On Disc 3, things start to get really interesting. This DVD contains three different versions of the album in 5 different streams. There’s the original mix of the album in 48kHz LPCM stereo and two multi-channel versions. The 5.1 surround version is the mix that was created for the 30th anniversary edition in 2003. Unfortunately, it was only ever available on SACD which made it difficult for most of us to hear the surround version. Releasing it on DVD means many more will be able to hear it. What’s even more interesting is the original quadraphonic version. Dark Side was originally mixed for quad but since quadraphonic equipment did about as well in the 70s as SACD did in the in the noughties, few got to hear the album as intended. For well over ten years the technology has been available to make original quad mixes available in a format that anyone with a surround system can play. There are several ’blogs around that do digital decodings of original quad LPs that are often better than many CD remasters. I don’t understand why more artists and/or record companies haven’t taken advantage of this niche market. Personally, I prefer the quad mix, but it’s all a matter of taste of course.
The 5.1 and quad versions are in Dolby format at the regular bitrate of 448kbps and also the higher quality 640kbps bitrate. Higher quality DTS or DVD-A options are not available, but all versions are on the Blu-Ray disc in 24-bit 96kHz high resolution.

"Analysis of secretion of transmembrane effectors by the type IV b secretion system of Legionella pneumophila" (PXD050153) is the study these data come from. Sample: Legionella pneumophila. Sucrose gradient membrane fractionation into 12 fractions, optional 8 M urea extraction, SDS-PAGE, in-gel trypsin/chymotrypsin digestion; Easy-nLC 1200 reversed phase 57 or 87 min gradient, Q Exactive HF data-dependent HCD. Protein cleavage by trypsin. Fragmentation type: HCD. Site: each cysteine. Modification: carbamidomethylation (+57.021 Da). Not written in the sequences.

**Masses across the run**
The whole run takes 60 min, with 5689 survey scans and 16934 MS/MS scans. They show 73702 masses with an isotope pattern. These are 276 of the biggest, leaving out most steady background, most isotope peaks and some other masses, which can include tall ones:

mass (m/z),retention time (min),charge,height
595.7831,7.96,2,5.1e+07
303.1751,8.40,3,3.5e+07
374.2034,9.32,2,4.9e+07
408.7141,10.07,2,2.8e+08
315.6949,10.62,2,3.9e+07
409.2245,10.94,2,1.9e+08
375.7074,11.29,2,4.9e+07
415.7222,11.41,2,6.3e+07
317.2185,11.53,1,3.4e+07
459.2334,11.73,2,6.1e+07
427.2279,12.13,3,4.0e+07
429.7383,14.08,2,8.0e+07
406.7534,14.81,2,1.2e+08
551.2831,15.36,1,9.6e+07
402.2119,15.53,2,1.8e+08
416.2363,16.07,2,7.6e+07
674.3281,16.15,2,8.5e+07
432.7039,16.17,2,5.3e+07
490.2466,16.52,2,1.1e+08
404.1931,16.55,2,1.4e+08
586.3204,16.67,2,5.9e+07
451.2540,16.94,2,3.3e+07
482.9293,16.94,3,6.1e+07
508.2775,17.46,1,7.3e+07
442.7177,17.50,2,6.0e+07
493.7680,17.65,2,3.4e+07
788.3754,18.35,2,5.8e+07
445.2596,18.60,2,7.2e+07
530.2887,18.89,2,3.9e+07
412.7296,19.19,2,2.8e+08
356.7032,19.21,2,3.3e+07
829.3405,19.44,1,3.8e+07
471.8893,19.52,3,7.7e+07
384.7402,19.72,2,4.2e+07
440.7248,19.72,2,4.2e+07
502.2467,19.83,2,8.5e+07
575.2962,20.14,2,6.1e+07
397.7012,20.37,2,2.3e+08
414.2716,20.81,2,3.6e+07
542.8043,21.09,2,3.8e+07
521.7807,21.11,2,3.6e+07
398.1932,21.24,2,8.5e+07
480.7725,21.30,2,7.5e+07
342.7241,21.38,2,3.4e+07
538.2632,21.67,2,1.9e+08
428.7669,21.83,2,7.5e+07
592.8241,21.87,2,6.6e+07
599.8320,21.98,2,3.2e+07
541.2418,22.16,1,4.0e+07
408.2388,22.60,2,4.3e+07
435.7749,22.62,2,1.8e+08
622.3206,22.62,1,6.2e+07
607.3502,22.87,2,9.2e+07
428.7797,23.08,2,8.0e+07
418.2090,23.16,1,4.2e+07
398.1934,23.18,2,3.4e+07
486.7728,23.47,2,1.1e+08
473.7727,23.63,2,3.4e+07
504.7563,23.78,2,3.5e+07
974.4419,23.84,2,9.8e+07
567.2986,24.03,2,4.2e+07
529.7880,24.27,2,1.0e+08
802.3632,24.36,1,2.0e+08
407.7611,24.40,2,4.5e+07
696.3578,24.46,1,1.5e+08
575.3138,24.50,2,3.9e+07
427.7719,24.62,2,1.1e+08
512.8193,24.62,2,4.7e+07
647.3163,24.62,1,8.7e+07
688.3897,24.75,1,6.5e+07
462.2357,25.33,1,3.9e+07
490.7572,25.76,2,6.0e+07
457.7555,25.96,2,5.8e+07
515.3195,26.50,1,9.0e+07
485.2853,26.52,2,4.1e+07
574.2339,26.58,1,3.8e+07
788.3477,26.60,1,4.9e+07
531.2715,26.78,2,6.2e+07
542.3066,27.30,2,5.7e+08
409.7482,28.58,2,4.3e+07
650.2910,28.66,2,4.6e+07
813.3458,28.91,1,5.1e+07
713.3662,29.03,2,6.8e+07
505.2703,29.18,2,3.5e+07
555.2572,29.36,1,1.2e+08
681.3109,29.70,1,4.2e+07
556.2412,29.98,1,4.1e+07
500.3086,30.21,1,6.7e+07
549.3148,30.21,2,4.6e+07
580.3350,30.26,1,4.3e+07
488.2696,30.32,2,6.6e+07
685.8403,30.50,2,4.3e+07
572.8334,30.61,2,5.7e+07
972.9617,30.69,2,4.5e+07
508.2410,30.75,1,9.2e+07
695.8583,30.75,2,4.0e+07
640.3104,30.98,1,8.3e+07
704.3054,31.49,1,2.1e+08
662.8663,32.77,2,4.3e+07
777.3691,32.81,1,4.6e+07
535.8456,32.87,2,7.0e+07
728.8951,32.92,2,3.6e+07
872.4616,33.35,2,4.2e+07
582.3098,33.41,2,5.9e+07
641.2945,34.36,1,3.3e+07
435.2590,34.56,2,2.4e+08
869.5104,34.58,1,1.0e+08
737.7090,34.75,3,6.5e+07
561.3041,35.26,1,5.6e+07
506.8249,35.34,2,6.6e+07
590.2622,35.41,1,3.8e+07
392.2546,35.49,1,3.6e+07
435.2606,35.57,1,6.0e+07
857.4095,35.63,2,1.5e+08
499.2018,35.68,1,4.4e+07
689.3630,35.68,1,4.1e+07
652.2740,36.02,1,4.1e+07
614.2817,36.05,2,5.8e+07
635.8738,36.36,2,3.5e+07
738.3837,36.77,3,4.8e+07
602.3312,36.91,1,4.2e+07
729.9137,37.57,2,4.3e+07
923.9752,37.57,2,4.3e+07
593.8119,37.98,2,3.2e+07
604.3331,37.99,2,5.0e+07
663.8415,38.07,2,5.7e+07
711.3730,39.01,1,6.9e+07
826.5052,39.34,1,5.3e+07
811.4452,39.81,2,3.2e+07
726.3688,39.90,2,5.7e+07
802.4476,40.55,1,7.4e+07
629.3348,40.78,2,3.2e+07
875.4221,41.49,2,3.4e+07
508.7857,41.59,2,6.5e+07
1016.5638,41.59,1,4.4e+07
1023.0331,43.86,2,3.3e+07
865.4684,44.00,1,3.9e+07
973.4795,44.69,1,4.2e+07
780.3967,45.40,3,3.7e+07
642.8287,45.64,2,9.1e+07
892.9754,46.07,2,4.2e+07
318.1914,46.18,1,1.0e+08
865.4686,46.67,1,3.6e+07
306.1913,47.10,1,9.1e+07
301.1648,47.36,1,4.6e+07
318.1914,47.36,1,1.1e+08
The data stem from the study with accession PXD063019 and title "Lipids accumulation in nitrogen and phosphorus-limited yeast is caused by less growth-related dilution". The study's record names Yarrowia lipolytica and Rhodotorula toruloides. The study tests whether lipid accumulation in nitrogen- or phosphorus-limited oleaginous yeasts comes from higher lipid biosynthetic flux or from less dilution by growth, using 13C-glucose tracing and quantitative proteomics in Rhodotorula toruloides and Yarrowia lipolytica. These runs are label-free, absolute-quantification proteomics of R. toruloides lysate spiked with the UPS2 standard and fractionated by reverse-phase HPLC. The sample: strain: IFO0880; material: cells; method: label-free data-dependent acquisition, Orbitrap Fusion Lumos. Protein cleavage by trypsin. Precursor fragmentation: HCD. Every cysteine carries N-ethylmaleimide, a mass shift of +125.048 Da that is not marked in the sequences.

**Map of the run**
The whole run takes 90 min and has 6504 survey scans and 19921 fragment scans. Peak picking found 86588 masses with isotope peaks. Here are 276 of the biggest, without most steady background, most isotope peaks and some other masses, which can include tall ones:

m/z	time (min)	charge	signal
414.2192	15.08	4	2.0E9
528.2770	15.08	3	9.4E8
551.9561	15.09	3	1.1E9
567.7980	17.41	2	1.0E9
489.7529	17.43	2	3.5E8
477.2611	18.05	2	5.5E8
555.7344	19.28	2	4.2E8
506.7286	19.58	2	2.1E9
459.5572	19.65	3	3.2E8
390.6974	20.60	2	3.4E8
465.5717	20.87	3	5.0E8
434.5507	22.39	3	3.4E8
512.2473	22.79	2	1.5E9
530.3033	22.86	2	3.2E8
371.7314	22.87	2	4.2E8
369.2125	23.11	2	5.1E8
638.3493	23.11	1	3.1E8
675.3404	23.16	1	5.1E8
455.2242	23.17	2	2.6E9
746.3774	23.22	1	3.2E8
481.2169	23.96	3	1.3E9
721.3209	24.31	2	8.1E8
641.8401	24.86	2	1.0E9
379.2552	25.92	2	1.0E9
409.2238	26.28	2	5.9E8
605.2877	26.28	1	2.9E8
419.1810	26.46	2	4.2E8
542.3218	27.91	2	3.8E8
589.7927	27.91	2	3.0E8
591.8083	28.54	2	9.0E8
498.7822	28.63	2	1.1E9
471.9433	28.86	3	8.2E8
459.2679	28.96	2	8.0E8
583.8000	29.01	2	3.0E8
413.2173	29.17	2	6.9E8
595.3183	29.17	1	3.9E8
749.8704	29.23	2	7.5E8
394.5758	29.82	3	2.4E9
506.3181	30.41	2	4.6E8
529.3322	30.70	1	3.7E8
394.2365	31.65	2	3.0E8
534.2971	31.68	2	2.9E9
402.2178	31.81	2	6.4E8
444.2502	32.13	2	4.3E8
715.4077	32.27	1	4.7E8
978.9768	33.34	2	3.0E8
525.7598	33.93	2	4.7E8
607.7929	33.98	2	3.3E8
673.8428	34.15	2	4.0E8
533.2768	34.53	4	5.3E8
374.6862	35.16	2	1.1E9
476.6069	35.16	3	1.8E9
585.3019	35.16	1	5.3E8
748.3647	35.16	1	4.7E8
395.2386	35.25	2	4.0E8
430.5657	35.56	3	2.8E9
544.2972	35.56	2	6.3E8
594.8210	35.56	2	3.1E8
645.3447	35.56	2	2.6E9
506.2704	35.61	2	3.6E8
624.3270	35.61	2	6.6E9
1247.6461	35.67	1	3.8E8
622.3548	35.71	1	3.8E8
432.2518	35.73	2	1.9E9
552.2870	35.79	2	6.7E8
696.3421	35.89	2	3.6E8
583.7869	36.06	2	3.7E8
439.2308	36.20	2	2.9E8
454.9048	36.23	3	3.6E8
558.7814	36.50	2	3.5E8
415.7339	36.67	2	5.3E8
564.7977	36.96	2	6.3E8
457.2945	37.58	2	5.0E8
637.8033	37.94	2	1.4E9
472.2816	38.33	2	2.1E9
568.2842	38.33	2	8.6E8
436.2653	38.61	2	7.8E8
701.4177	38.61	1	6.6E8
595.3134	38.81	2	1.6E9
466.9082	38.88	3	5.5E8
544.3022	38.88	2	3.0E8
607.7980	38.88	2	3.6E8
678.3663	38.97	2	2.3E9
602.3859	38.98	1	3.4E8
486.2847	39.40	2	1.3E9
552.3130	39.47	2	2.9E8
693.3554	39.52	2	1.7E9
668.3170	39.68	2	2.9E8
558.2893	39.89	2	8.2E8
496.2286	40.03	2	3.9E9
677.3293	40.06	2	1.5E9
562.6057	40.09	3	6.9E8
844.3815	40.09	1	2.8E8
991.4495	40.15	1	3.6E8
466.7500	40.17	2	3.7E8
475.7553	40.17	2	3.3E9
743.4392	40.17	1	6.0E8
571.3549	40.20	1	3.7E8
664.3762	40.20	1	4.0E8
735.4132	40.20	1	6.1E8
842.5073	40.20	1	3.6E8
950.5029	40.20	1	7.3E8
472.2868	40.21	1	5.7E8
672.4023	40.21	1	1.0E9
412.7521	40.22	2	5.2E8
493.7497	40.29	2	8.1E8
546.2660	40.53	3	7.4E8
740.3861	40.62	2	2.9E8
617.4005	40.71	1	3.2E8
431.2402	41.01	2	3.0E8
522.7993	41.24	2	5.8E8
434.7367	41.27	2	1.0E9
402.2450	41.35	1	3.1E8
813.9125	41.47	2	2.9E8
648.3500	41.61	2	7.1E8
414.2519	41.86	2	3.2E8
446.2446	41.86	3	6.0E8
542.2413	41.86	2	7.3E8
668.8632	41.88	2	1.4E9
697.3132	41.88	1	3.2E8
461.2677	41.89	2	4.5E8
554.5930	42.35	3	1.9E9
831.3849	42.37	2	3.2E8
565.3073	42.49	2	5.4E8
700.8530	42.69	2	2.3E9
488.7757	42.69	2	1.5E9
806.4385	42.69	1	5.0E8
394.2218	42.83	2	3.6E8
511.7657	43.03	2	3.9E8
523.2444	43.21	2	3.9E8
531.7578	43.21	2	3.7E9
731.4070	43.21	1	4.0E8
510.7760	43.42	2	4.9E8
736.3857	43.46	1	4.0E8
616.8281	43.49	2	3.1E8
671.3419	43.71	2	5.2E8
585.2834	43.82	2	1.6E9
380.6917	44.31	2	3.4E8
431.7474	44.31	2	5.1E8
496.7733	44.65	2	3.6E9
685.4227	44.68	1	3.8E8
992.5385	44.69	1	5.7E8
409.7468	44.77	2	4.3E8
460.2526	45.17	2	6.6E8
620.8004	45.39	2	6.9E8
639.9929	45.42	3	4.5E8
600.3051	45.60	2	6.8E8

The fourth disc contains the audio/visual material, which comes in three parts. It starts with live performances of Careful With That Axe, Eugene and Set The Controls For The Heart Of The Sun, filmed live in Brighton in 1972. It’s hard to see why they included this. The only way it relates to Dark Side is that it appears to be the same show that some of the tracks in Disc 6 were recorded at. Other than that, these spacey jam pieces from earlier days seem completely out of place here. There is also a 25-minute documentary made for the 30th anniversary edition, previously only available to the media, but the real highlight of the disc is the concert screen films. Some parts have been seen before on Pulse but this features restored film in full screen, not circular as was shown at the concerts. The full films from the British, French and US tours are included and it’s all very interesting experimental filmmaking in its own right. The music comes mostly from the studio mixes, with some tweaking, especially in the extended Speak to Me. There is also an additional section in the films from the French tour called Assorted Lunatics which has only the spoken-word parts without music. The audio is PCM stereo or Dolby 5.1 (not quad, which would be more authentic as the band toured with a quad PA) but this is something of a side-issue as the music fades out as soon as each film clip ends.